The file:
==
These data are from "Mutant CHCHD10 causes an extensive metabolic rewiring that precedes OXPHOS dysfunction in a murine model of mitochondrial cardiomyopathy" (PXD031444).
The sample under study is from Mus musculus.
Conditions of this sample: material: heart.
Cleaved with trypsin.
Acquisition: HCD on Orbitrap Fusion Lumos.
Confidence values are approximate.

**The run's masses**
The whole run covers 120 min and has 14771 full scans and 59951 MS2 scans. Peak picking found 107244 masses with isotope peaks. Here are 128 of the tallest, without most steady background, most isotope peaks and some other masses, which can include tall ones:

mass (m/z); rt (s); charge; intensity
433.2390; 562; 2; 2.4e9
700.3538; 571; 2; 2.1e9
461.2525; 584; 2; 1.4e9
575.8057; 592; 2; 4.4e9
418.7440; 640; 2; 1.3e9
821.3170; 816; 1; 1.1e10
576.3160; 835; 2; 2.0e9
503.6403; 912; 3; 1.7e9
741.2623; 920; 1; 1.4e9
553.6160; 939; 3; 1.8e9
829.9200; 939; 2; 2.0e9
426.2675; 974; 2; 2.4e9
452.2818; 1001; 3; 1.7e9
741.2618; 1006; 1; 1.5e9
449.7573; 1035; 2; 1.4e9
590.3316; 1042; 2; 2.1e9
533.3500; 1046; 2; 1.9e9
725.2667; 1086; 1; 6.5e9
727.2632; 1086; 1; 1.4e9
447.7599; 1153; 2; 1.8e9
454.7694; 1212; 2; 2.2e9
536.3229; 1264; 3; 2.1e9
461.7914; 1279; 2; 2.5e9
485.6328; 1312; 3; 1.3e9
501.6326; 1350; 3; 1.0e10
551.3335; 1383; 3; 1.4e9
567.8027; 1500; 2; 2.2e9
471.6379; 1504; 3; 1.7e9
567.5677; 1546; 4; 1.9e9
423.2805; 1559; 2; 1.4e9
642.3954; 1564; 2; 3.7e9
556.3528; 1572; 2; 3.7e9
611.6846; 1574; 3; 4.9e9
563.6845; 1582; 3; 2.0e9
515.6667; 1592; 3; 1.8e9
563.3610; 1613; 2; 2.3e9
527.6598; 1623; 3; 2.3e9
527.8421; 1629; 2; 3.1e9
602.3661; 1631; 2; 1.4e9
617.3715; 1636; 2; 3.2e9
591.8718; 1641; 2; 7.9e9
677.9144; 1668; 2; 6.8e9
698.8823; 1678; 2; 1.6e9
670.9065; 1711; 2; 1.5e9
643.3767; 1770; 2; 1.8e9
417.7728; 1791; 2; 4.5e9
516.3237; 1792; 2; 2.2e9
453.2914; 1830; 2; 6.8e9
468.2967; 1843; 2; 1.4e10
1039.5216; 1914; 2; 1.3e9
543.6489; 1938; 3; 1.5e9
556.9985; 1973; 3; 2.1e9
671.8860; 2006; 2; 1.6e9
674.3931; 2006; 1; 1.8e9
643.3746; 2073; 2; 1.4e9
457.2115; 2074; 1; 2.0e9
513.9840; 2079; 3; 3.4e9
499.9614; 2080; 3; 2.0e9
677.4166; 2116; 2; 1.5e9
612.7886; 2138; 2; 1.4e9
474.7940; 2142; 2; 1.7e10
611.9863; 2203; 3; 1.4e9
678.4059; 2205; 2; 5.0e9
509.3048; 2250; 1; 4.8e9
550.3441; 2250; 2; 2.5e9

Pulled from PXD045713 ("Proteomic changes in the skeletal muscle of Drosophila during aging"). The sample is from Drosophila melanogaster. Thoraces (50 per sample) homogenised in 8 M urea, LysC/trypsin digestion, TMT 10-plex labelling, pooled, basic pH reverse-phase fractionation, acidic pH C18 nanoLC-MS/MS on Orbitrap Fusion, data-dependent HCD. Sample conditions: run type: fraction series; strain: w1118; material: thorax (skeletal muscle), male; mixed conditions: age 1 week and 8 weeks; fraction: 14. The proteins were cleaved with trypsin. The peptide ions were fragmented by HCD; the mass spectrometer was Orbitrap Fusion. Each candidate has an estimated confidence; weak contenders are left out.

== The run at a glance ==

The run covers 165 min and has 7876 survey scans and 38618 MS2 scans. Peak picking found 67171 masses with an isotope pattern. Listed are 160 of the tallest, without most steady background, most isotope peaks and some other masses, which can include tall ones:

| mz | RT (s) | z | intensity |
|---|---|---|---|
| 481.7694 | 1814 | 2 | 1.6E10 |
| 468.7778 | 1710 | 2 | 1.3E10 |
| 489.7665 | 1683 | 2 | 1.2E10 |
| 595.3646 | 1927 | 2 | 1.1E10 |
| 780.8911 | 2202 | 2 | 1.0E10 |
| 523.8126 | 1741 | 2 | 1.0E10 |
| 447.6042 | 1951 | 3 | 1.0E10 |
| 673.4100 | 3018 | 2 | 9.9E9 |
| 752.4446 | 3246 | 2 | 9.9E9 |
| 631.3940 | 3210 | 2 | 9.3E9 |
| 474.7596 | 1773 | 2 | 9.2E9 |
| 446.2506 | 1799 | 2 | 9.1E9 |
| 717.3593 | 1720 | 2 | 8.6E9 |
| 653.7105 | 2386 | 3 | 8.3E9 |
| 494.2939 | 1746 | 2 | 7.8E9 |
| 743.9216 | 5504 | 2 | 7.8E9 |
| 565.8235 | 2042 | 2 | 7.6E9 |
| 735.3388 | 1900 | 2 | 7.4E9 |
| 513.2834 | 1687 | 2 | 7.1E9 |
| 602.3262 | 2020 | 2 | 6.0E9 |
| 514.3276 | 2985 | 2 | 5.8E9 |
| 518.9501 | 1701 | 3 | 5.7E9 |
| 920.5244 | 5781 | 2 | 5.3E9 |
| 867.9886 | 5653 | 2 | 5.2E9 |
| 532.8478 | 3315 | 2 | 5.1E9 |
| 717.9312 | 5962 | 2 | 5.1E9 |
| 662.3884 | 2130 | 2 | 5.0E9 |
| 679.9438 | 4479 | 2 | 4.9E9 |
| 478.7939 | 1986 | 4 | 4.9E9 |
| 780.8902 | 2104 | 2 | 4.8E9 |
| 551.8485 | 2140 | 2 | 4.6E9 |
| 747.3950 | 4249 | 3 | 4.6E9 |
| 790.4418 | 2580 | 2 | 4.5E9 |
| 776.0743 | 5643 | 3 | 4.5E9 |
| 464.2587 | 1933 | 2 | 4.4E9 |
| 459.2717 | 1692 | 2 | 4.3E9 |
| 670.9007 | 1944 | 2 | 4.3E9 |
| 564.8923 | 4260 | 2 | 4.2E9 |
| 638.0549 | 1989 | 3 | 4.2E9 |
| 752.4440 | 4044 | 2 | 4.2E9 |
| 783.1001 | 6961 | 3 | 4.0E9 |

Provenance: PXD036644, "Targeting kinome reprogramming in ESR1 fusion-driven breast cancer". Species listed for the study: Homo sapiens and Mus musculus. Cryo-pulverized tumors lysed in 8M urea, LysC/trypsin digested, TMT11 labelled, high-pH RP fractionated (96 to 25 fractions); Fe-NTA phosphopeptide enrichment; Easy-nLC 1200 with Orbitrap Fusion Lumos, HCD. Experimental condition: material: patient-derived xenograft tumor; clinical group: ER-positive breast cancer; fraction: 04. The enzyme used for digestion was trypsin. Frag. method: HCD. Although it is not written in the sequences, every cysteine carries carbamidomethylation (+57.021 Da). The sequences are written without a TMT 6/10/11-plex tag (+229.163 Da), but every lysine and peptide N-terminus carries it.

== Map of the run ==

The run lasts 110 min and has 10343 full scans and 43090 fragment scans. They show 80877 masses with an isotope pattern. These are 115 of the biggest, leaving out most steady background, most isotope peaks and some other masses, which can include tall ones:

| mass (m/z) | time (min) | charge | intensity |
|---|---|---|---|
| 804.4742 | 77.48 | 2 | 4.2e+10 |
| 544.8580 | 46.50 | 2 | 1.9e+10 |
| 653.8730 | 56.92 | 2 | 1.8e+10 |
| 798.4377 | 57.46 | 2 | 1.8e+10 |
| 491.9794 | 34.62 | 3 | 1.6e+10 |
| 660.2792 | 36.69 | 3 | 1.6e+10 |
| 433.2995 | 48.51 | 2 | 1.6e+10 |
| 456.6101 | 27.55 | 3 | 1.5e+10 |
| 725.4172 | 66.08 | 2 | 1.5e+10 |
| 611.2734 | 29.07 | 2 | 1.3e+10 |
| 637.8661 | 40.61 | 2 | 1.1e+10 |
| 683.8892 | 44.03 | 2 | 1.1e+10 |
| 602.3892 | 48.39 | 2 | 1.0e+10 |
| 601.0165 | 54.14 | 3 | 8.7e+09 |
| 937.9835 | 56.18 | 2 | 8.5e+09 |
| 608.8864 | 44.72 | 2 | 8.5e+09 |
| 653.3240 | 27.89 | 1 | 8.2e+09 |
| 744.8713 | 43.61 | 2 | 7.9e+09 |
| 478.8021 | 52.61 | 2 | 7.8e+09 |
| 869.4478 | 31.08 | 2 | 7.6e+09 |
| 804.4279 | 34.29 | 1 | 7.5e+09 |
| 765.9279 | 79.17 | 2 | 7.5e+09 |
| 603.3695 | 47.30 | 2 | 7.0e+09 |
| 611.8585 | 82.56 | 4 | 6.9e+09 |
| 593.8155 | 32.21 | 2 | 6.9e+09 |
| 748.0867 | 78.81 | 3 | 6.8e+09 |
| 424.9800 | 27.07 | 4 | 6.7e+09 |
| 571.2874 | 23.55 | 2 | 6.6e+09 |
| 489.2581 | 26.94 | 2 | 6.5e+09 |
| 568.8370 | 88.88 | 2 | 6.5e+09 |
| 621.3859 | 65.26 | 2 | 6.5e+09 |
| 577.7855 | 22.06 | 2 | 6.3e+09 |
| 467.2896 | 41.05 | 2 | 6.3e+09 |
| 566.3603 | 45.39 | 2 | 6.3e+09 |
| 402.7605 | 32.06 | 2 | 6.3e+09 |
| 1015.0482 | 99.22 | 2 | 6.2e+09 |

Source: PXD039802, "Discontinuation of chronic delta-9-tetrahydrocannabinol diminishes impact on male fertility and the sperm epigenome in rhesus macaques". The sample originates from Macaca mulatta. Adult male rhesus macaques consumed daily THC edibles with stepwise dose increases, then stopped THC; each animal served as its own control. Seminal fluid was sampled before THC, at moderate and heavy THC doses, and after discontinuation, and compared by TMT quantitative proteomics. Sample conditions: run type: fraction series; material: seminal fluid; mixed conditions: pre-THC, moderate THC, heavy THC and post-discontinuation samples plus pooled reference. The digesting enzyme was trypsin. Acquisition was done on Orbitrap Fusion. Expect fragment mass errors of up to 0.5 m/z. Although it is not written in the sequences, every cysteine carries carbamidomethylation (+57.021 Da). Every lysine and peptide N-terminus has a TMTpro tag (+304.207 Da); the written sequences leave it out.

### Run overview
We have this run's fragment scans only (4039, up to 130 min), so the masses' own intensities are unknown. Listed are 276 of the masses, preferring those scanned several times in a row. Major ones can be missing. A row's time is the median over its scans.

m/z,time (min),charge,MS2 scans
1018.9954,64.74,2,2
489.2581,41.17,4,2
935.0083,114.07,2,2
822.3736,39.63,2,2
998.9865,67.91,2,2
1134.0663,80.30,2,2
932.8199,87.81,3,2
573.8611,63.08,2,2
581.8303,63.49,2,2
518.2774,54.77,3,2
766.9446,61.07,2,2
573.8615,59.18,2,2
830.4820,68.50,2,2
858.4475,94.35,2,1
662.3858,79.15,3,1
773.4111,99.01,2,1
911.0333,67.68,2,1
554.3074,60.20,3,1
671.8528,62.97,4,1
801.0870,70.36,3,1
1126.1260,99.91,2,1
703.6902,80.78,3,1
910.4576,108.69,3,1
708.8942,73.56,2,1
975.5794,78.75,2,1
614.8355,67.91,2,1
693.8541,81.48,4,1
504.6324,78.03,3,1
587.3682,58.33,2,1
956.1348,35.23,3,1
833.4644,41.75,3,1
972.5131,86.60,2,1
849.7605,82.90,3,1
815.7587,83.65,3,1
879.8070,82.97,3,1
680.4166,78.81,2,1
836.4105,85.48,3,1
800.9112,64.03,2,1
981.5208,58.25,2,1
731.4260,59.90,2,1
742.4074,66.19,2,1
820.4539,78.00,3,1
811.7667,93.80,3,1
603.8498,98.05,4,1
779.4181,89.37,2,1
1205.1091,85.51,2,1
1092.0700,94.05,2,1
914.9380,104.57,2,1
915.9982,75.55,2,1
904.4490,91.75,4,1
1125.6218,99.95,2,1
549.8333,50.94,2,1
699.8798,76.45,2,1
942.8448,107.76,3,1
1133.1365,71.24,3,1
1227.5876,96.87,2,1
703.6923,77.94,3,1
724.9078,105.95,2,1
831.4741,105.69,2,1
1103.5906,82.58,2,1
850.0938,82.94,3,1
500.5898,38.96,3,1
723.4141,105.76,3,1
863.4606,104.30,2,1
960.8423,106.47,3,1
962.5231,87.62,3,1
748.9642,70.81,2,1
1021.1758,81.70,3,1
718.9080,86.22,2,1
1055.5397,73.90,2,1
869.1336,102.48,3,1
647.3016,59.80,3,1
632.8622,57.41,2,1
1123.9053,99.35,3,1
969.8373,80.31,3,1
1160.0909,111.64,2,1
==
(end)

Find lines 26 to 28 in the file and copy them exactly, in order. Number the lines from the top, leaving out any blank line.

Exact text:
533.3500; 1046; 2; 1.9e9
725.2667; 1086; 1; 6.5e9
727.2632; 1086; 1; 1.4e9